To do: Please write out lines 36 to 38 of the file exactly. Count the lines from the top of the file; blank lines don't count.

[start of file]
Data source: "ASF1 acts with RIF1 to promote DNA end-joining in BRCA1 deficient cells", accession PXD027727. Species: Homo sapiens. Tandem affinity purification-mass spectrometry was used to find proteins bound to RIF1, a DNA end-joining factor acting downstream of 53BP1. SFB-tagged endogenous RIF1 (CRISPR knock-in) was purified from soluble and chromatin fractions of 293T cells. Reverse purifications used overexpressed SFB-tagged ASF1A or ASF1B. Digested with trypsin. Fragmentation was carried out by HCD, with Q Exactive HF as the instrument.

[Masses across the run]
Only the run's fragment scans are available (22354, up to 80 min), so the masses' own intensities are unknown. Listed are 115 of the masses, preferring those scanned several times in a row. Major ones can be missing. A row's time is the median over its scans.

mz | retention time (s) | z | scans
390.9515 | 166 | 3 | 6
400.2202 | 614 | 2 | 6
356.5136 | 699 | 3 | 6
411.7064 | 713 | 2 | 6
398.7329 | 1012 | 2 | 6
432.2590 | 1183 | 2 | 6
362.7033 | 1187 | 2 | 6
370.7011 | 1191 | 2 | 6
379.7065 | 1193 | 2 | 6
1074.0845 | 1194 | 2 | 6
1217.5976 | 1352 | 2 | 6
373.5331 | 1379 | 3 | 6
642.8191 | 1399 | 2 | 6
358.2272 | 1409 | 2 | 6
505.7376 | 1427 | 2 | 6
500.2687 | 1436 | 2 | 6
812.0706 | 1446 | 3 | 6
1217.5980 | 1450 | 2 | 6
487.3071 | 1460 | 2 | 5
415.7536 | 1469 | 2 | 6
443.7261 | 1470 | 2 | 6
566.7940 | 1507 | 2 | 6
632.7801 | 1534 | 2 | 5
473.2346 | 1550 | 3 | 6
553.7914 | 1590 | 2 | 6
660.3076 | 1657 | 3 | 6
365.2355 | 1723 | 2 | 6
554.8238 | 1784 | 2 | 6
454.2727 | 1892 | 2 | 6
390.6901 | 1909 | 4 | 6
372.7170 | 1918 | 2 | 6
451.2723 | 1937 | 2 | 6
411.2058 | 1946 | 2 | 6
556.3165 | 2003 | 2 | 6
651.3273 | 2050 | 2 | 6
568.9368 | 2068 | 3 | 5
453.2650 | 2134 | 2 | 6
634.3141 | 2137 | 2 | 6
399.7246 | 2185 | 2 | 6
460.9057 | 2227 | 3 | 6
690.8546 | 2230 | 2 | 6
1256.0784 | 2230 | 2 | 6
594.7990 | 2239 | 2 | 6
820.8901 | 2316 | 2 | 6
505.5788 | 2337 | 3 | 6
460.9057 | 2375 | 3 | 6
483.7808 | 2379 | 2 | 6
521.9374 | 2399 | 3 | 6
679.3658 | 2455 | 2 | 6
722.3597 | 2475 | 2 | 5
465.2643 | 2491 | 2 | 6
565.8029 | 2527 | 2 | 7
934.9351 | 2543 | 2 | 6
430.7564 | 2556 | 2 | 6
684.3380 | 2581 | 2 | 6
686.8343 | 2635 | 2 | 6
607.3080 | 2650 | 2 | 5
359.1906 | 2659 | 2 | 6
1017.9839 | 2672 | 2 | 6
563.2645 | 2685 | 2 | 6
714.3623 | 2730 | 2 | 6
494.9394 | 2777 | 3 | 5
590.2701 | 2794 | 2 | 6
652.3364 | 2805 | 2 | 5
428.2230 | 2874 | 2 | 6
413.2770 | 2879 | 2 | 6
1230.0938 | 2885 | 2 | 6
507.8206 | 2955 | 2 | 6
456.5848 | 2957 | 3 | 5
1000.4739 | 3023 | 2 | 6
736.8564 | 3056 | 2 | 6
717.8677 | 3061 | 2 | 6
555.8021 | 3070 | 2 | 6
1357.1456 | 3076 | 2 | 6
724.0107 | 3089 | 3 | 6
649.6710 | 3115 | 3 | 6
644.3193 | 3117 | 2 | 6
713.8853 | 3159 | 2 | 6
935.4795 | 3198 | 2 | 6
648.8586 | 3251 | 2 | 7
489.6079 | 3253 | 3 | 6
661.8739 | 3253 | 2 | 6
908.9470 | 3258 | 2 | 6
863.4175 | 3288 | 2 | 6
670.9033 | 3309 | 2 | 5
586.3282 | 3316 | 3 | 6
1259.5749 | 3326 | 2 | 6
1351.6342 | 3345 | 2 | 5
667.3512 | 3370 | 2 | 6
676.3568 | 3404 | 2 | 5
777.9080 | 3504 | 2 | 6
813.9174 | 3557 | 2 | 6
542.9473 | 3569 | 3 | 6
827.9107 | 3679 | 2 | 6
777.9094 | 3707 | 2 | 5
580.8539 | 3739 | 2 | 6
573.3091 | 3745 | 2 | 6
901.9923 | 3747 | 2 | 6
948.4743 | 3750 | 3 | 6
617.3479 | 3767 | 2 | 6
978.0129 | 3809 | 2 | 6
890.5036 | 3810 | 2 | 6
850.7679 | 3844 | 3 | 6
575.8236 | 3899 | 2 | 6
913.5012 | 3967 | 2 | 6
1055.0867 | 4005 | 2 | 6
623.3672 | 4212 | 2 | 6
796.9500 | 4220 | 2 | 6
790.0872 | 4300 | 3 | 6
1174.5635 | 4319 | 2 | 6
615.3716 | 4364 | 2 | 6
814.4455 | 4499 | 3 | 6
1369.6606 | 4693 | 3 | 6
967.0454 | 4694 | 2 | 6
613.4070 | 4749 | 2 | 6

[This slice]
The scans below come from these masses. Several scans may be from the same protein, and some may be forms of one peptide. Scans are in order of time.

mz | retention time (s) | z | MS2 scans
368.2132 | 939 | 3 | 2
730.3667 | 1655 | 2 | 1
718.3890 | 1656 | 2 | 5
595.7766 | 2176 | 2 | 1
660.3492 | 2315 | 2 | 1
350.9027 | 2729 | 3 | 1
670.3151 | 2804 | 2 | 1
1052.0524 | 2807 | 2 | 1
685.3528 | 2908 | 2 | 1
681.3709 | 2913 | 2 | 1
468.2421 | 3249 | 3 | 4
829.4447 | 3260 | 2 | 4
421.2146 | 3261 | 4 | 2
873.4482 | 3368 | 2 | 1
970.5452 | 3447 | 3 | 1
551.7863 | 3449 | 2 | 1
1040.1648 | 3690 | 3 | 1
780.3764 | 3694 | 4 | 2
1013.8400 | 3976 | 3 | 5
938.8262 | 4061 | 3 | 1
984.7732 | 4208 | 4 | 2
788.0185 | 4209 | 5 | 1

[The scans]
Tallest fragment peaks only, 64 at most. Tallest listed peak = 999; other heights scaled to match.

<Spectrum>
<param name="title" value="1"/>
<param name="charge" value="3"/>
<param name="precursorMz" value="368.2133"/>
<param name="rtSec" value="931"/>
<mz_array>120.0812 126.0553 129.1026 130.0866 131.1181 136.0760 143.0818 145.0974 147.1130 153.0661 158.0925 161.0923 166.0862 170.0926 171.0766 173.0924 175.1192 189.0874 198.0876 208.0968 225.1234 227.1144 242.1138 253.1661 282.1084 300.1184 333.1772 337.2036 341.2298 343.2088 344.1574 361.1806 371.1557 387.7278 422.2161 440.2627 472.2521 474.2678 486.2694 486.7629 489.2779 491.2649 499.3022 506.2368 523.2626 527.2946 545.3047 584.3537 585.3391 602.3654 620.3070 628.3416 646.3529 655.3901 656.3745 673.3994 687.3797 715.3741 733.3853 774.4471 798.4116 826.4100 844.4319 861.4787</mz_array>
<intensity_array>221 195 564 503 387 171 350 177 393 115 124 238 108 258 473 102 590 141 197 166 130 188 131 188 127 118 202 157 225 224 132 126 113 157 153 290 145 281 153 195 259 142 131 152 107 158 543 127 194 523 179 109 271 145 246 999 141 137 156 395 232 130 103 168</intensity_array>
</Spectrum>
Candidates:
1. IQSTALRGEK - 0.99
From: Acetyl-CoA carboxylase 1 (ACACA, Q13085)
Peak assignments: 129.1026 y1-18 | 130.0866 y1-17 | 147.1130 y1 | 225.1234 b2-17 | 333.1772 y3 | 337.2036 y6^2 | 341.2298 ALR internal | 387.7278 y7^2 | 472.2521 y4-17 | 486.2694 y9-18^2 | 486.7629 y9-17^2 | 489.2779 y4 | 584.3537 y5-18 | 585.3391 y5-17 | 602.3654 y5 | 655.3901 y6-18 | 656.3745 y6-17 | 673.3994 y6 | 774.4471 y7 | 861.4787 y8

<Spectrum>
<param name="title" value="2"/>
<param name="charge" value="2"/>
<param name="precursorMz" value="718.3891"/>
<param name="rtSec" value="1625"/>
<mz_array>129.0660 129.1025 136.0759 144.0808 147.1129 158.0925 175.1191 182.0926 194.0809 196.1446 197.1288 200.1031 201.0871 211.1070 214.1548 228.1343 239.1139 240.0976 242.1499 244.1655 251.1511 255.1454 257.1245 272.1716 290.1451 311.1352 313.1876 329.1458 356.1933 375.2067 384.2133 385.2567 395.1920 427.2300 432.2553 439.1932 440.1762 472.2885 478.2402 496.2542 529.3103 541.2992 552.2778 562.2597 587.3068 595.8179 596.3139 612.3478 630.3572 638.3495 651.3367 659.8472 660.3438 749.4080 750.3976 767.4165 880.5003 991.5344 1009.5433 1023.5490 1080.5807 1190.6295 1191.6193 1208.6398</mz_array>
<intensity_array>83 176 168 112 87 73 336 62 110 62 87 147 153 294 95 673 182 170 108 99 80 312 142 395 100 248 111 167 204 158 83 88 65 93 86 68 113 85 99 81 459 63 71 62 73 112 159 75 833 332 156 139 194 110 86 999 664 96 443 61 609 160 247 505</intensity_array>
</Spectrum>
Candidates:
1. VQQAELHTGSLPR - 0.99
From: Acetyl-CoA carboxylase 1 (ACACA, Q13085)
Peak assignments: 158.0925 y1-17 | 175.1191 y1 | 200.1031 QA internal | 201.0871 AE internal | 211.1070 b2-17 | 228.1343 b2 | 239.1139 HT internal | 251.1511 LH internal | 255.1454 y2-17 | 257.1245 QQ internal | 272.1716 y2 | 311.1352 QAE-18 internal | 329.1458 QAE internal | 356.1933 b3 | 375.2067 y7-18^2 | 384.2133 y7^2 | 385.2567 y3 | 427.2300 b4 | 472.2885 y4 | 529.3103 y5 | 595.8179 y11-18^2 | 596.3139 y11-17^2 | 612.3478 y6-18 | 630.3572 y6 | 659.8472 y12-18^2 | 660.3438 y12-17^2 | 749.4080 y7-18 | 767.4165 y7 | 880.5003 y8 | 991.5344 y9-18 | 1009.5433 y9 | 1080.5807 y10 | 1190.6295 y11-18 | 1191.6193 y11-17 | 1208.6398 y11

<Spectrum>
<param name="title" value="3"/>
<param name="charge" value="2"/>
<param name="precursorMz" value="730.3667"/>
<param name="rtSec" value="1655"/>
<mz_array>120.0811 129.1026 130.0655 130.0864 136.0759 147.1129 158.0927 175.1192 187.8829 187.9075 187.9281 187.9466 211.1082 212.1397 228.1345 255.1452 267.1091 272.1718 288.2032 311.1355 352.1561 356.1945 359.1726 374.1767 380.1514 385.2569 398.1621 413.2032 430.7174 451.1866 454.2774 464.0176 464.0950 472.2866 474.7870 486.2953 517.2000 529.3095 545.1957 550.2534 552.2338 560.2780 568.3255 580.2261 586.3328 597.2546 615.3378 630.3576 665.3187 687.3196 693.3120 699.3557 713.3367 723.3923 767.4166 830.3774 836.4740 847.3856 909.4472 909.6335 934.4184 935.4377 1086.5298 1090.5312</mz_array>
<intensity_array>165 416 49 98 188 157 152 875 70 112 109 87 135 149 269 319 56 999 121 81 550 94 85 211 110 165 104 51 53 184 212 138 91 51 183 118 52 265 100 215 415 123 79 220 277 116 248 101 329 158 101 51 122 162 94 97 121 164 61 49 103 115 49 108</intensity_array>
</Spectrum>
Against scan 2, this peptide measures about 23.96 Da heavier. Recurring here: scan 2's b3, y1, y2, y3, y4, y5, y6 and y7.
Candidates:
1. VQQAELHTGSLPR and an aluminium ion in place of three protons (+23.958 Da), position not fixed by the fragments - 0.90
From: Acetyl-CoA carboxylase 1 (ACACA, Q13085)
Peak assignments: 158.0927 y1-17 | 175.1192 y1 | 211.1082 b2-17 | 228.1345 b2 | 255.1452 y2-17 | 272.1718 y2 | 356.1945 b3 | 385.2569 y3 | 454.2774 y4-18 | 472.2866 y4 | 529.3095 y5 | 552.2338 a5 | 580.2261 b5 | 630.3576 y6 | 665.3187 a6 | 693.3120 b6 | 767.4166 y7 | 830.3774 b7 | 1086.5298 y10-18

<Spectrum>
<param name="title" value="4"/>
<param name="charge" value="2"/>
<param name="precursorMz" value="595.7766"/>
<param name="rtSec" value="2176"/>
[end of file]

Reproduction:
451.2723 | 1937 | 2 | 6
411.2058 | 1946 | 2 | 6
556.3165 | 2003 | 2 | 6